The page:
Knives Out

The whodunnit renaissance is upon us! Wedged between Kenneth Branagh’s reimagining of The Murder on the Orient Express in 2017 and the upcoming sequel Death on the Nile, Knives Out sticks it in to the genre and twists it, with equal amounts of mystery and humour. Directed by Rian Johnson, Knives Out is an entertaining caper that plays on the notions of Agatha Christie’s murder mysteries and combines it with a sort of “post-modern” self-aware comedy with a sharp enough bite to kill. That, combined with a superb all star cast sets it up as one of the best films of the year.

Set in modern-day New England in the Thrombey household, adorned with gothic décor and nods to various old-fashioned murder mysteries, Harlan Thrombey (Christopher Plummer) is found dead in his attic. From the outset it seems like a suicide, but questions remain if there was foul play, particularly as he ruffled some feathers on the night of his death with his privileged and spoiled family. We center immediately on his nurse and carer Marta (Ana de Armas), who wasn’t invited to the funeral and whose ethnicity is regularly misidentified by the Thrombeys. She is at first above suspicion as she vomits when she lies, but she is also hiding dark secrets, as is the rest of the family. There’s black sheep Ransom (Chris Evans), bubbling buffoon Walt (Michael Shannon), adulterous son-in-law Richard (Don Johnson), lifestyle and Instagram guru Joni (Toni Collette) and a cast of more.

As daughter Linda (Jamie Lee Curtis) says early on in the film, we are all “waiting for the big reveal”, and that is made all the more fun by Poirot-rip off Benoit Blanc (Daniel Craig), a cigar smoking Southerner with a nose for mystery. But even he doesn’t know who has hired him and what for. He is flanked by Detective Lieutenant Elliot (Lakeith Stanfield), a local detective involved in the murder investigation.

To Johnson’s credit, the films set up is flawless and it destabilizes the expectations of the murder mystery. The murder doesn’t happen 30 minutes in after characters have already been established. Instead we open on the murder and the interviewing of potential suspects and work back from there. For the first half of the film, there’s no doubt it’s a whodunnit, but at the same time, in the latter half of the movie Johnson tries to subvert the film, turning part comedy and part drama. It’s a tone I wish could have been consistent throughout the whole film, but also again plays on audience expectations.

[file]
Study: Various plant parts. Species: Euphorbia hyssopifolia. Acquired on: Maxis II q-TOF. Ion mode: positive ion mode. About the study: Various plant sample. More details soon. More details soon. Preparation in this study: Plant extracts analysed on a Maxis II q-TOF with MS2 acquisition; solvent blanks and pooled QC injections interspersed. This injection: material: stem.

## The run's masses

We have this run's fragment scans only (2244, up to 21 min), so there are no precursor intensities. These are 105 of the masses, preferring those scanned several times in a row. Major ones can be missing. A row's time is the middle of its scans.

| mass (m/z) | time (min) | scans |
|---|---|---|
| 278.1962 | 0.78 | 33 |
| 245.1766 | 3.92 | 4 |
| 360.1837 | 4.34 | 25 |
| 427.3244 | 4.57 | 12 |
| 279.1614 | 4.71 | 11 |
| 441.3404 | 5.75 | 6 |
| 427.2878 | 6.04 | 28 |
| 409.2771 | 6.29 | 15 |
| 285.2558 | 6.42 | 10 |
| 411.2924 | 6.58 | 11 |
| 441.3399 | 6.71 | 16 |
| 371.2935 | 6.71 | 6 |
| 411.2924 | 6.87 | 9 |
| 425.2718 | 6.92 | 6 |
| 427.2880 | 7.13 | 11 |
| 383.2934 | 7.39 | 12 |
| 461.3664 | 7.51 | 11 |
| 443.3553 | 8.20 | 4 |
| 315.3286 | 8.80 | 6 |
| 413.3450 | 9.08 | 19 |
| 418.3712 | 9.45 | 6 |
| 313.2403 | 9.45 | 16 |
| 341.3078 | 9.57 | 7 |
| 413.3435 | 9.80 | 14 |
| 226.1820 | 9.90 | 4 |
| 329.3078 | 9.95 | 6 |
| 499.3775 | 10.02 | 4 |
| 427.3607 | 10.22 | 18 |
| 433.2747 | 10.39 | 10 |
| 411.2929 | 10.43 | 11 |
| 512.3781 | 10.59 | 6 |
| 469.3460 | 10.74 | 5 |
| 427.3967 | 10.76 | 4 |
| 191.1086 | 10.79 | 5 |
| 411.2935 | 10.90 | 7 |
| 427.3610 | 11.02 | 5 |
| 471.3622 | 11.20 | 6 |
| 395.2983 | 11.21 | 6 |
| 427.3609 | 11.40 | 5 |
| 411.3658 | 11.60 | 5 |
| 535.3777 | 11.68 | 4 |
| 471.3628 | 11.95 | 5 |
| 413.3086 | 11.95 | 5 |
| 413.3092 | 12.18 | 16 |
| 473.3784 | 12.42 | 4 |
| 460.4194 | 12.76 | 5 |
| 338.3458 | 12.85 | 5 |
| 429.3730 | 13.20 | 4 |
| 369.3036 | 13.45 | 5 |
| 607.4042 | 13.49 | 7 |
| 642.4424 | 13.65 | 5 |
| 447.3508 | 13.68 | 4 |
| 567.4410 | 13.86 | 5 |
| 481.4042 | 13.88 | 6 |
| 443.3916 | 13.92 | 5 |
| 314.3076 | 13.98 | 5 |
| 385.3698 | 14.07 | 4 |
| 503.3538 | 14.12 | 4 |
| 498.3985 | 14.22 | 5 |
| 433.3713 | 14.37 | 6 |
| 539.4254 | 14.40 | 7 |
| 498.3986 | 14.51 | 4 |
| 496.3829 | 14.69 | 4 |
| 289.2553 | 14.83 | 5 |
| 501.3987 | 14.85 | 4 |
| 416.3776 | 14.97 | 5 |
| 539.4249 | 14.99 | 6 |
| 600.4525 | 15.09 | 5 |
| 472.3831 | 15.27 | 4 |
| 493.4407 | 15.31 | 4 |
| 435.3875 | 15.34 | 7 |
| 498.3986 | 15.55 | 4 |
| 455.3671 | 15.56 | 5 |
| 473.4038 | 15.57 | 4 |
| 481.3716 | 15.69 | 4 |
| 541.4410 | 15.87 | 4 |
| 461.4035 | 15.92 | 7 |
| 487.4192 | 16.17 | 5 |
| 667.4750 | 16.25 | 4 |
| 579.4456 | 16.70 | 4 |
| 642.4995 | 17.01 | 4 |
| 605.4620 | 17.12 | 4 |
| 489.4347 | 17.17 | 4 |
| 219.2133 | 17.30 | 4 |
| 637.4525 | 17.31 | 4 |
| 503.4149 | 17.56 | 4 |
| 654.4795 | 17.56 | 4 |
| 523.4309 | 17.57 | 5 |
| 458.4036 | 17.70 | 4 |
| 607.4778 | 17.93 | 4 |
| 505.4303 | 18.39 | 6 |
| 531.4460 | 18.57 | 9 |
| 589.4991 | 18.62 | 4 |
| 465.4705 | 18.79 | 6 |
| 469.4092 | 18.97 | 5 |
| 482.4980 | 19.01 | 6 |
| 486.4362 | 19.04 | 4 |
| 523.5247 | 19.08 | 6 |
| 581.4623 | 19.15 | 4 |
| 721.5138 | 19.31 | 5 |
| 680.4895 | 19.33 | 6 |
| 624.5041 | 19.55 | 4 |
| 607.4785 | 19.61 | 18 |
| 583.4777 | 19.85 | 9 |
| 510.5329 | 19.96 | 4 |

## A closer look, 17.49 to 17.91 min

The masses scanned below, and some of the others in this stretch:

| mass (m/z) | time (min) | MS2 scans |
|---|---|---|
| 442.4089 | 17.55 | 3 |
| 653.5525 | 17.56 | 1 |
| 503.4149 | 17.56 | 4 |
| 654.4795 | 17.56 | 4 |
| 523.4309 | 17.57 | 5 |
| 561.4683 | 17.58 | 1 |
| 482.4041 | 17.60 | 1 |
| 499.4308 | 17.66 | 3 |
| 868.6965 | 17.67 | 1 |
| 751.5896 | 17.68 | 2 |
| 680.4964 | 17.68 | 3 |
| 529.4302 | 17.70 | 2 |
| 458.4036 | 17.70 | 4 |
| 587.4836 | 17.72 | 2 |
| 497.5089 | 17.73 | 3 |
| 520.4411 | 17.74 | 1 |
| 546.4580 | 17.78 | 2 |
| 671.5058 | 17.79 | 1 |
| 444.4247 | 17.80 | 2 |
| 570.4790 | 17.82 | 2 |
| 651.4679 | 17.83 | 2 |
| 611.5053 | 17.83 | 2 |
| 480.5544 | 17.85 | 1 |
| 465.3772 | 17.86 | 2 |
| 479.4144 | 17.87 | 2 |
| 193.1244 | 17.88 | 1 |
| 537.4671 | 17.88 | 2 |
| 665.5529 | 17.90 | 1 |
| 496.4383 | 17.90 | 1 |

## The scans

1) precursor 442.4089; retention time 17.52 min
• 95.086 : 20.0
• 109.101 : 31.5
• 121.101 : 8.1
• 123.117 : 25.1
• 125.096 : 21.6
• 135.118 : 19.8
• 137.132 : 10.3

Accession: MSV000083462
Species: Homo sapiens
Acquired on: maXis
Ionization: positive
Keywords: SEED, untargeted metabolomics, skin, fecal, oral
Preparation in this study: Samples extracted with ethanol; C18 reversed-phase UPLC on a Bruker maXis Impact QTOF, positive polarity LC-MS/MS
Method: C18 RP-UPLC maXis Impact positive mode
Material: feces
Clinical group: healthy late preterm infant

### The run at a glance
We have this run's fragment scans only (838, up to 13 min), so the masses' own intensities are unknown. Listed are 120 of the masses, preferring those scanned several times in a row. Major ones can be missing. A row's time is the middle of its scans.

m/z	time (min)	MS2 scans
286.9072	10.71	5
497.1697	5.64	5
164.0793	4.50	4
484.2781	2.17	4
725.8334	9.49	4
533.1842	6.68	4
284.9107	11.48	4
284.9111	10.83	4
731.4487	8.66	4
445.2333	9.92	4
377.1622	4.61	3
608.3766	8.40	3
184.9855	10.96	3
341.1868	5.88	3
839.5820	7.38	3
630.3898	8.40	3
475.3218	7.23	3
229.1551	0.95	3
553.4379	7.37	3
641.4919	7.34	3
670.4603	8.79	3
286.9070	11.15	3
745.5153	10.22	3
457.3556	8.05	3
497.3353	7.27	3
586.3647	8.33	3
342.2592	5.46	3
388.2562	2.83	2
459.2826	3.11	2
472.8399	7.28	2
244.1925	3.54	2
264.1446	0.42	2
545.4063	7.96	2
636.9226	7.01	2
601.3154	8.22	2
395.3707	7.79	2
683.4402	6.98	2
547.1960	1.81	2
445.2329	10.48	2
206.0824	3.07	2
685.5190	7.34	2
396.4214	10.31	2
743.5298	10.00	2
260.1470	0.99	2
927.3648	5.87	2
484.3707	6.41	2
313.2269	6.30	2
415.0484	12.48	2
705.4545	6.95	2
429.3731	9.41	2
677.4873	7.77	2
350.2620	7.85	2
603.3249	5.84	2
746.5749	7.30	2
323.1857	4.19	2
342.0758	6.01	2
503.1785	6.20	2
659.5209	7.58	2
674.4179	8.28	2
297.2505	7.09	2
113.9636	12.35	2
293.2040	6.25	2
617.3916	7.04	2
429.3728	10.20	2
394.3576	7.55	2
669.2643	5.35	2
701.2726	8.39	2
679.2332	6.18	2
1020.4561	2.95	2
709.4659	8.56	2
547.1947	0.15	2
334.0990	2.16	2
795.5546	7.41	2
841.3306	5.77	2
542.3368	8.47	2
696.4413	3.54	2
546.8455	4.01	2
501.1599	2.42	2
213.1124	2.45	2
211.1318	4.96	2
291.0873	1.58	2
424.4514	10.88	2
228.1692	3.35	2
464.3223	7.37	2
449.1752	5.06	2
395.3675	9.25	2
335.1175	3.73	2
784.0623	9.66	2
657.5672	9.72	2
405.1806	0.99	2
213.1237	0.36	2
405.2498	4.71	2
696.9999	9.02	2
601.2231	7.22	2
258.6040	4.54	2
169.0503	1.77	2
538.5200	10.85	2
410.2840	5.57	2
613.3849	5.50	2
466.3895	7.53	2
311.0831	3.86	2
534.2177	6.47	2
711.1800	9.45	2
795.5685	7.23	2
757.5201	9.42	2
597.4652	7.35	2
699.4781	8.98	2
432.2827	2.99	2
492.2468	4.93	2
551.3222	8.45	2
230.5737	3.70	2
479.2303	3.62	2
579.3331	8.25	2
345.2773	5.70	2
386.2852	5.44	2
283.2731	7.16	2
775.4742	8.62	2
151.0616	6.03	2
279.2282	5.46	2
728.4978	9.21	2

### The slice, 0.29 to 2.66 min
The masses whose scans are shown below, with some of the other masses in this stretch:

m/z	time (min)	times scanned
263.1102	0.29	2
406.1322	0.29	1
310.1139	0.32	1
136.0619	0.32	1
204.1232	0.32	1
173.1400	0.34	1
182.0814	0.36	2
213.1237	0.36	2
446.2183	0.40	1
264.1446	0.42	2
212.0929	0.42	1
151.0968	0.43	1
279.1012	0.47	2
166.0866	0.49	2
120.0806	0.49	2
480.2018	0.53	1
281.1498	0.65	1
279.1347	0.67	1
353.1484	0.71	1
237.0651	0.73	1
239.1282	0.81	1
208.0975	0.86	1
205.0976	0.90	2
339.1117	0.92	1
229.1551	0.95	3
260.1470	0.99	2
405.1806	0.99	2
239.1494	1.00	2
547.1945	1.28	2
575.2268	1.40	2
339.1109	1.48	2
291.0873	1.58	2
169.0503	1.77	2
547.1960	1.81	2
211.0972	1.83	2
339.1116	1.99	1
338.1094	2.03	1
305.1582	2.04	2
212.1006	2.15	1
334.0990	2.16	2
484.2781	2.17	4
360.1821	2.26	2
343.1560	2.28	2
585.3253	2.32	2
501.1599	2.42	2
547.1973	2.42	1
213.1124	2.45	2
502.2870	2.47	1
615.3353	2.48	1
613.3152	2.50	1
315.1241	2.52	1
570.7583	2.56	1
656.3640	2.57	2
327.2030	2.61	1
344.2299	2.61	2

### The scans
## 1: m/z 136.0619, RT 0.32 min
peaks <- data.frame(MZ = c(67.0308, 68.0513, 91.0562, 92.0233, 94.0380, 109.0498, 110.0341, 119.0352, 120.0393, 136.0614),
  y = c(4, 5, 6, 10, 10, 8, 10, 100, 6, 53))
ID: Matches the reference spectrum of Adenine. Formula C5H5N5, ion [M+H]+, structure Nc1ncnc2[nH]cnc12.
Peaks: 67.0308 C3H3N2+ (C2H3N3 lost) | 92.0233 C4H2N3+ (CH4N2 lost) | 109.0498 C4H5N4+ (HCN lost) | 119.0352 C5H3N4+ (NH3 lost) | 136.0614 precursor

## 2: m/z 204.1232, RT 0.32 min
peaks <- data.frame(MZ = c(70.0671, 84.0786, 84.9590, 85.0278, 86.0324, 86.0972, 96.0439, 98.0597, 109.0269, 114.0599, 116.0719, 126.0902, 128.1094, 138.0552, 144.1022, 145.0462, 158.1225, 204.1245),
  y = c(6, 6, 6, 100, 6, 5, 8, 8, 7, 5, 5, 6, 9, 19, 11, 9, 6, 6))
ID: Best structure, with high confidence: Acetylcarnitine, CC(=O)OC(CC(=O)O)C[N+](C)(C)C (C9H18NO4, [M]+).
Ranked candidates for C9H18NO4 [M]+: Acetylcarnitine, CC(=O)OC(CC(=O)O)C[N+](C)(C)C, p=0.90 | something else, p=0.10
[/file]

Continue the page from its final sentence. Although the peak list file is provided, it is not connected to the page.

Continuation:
For me, interest in the mystery is underscored by the characters. Though almost caricatures at times, each characterisation is grounded in reality with just enough satire to conjure laughs (See Joni and Gwyneth Paltrow’s Goop stage). The dynamic script is sharp and smart, but also with social commentary, particularly with immigrant Marta at the heart of the story, particularly for a time in the USA where socially-politically things are as convoluted as a murder mystery.

The house itself is also a character, reminiscent of Cluedo with its rooms and secret entries.  Bringing to life this pompous house is like bringing to life Buckingham Palace, humanising it but also holding it just enough away for mystery to evolve. You only must look at the circular display of knives in the main interrogation room to see what I mean.

My one criticism is with the underused talents of Katherine Langford and Jaeden Martell, two young actors who could have been provided with more to shine and be equals with their adult co-stars. Same with Stanfield, who’s impressive filmography continues to expand more into the mainstream space. However Knives Out is definitely a star vehicle for de Armas, who after a string of smaller roles takes centre stage here as a young Cuban woman.  

Johnson brings his own to the genre and creates a wicked world of deceit and drama with the perfect level of comedy to make every moment enjoyable. Its ensemble cast bring their best throughout and it is a fun adventure from beginning to end.

The Best

Johnson sends up the murder mystery genre with a cast as dedicated to honouring it as it is to bring humour to it. There’s no real better crowd-pleaser this year that defies expectations and it’s an all-round entertaining flick that’s both Agatha Christie and 2019 in a nutshell.

The Rest

The film could have done better for its younger cast, but it’s nice for Ana de Armas’ star to shine in this one.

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